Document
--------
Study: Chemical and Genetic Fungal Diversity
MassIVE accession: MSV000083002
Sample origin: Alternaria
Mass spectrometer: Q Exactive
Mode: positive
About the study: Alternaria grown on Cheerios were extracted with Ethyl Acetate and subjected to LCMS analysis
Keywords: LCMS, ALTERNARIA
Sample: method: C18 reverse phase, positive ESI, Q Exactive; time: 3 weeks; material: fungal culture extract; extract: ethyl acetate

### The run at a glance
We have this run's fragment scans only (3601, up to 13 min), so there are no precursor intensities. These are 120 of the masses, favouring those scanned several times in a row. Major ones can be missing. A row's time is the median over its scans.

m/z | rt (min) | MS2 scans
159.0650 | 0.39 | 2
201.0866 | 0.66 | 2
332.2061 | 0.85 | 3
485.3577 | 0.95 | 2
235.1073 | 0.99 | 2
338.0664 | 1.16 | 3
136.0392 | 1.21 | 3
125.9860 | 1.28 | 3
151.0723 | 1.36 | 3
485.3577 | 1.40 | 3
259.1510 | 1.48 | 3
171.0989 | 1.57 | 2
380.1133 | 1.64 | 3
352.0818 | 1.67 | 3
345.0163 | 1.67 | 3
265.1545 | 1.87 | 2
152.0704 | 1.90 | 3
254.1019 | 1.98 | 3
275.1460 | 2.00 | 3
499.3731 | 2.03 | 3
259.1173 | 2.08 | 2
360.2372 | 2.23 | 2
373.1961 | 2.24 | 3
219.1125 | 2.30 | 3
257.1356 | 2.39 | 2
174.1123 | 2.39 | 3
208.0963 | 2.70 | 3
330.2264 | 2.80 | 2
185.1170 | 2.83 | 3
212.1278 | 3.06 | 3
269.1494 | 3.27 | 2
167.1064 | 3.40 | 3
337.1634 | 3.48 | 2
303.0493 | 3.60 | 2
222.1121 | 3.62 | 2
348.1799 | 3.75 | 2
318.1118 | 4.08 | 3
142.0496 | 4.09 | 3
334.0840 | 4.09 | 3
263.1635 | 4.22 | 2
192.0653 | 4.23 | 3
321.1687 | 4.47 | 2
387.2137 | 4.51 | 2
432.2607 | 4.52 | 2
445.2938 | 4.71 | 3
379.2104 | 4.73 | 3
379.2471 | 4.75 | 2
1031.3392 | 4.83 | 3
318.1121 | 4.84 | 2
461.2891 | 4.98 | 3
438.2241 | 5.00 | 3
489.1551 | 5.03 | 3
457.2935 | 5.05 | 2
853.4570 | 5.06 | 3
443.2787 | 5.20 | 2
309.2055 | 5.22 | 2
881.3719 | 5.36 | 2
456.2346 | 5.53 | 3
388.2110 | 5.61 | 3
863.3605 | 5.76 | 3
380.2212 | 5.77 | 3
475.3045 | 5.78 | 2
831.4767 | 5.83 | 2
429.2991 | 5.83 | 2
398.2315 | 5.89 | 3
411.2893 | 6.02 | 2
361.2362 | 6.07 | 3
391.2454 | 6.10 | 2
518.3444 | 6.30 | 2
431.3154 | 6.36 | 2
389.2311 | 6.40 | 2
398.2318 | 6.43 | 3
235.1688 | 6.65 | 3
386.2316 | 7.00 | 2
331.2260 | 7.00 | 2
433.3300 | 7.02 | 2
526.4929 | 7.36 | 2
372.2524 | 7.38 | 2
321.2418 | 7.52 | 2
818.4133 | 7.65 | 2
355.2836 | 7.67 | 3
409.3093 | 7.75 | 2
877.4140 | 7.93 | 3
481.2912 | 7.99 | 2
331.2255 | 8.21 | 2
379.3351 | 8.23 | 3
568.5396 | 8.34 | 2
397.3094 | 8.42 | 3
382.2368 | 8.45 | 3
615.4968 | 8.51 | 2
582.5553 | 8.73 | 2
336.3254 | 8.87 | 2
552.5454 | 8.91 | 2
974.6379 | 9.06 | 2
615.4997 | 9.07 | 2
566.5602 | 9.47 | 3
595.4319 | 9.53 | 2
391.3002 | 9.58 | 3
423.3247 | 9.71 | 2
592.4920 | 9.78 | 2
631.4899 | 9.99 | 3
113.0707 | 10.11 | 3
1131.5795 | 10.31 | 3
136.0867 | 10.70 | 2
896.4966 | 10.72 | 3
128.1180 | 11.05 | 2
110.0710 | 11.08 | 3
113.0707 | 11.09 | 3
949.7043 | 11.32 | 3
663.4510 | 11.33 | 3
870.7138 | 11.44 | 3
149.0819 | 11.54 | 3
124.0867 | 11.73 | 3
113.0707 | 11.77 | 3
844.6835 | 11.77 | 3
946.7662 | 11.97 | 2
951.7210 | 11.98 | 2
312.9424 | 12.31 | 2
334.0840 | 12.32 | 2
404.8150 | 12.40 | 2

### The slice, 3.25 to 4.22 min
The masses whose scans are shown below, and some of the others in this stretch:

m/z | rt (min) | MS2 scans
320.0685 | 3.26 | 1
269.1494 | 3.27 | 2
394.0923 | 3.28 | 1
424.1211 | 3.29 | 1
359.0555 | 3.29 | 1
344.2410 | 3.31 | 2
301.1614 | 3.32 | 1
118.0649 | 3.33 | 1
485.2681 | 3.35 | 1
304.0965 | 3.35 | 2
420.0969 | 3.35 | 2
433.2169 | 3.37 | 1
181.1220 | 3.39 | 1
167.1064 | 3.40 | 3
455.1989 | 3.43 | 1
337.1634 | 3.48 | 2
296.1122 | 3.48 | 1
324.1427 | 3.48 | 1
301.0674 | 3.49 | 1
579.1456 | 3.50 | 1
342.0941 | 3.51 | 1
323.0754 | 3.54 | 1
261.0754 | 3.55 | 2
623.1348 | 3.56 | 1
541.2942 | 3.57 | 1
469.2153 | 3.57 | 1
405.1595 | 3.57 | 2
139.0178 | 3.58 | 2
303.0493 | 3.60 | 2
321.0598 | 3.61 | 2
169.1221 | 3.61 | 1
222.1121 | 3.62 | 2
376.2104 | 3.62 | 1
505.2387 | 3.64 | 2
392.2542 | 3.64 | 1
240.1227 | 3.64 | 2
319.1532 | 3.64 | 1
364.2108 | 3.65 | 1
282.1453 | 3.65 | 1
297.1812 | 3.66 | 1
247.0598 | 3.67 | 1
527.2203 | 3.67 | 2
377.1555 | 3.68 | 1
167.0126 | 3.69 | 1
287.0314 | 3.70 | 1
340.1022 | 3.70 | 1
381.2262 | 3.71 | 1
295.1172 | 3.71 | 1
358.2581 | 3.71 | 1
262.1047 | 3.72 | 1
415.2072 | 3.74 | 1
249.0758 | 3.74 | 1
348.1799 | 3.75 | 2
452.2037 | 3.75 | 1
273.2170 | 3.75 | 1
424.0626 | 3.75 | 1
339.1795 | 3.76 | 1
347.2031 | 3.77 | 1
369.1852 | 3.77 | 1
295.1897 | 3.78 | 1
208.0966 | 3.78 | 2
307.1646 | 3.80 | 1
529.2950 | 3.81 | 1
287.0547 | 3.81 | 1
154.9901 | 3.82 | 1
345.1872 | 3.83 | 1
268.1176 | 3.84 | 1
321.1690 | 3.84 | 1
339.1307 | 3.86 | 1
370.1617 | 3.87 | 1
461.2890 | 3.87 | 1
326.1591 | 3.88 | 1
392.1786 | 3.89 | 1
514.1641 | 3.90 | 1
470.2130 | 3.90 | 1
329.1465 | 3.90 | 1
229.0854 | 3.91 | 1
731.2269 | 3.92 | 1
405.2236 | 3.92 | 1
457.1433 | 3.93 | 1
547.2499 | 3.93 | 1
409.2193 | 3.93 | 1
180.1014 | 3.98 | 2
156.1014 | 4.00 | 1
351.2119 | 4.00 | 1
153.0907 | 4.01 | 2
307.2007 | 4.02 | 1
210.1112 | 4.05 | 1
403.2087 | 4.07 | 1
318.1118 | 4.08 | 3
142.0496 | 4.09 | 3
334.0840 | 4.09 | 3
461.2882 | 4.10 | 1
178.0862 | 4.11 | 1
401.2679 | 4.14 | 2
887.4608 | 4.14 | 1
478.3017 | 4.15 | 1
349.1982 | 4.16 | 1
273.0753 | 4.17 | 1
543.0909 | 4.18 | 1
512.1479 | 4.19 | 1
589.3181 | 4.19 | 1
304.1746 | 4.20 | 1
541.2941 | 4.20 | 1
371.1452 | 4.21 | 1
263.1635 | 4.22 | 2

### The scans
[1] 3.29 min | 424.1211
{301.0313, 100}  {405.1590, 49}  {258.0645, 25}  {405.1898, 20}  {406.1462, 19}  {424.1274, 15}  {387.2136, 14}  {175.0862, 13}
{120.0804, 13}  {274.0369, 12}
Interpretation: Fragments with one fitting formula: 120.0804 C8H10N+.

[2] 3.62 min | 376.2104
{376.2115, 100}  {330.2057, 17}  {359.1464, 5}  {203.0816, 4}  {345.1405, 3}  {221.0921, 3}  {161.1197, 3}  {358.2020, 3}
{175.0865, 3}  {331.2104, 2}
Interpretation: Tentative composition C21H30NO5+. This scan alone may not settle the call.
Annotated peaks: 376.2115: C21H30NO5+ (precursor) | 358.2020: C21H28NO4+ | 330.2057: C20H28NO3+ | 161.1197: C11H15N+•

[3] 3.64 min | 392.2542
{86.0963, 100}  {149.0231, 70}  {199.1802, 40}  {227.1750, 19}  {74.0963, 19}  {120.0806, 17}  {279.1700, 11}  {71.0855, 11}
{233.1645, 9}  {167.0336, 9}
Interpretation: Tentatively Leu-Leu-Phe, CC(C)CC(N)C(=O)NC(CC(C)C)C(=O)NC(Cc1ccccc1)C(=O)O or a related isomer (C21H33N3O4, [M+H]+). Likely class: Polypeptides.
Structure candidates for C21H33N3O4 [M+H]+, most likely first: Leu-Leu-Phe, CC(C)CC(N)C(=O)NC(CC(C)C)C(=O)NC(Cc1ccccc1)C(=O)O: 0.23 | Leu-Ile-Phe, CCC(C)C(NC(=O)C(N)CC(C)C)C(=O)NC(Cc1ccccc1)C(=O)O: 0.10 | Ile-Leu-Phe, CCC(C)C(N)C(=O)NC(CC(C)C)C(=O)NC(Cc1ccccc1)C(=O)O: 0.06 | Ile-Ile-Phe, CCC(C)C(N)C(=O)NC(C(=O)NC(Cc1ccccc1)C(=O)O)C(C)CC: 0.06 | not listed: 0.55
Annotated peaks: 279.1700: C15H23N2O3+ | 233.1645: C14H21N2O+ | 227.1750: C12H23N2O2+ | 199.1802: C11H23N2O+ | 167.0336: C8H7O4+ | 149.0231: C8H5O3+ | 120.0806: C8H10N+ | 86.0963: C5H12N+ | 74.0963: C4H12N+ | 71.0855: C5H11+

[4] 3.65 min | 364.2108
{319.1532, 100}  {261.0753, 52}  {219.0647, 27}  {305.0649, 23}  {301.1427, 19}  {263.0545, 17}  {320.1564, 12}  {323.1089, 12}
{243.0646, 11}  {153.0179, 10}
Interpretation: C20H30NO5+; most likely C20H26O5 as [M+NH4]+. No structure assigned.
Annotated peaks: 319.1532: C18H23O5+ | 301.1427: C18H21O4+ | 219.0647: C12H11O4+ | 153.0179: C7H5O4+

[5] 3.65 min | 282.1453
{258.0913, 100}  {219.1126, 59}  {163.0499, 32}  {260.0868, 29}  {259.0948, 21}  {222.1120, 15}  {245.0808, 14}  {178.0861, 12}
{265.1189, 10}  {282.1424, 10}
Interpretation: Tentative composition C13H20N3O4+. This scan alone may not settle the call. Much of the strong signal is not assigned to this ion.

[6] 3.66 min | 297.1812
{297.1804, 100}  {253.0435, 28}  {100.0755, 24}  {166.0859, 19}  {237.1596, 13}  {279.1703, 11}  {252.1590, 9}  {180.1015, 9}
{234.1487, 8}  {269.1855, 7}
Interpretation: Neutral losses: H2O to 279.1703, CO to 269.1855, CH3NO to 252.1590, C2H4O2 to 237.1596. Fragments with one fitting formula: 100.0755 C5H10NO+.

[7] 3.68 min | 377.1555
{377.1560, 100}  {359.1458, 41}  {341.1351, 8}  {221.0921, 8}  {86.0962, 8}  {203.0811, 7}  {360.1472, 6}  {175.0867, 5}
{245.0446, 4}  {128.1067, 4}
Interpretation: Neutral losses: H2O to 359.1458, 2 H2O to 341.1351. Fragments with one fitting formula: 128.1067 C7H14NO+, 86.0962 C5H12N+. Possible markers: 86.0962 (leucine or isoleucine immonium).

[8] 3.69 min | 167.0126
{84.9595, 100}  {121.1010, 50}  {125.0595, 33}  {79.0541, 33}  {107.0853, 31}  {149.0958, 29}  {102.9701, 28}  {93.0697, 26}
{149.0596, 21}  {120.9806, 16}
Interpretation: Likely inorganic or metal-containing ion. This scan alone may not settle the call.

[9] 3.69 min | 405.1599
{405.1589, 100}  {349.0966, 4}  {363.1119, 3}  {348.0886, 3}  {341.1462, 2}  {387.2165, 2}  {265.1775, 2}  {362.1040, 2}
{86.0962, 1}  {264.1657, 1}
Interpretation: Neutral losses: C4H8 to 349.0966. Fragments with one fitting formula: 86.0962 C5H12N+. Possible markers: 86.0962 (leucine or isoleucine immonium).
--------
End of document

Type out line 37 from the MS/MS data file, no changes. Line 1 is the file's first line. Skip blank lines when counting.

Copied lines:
174.1123 | 2.39 | 3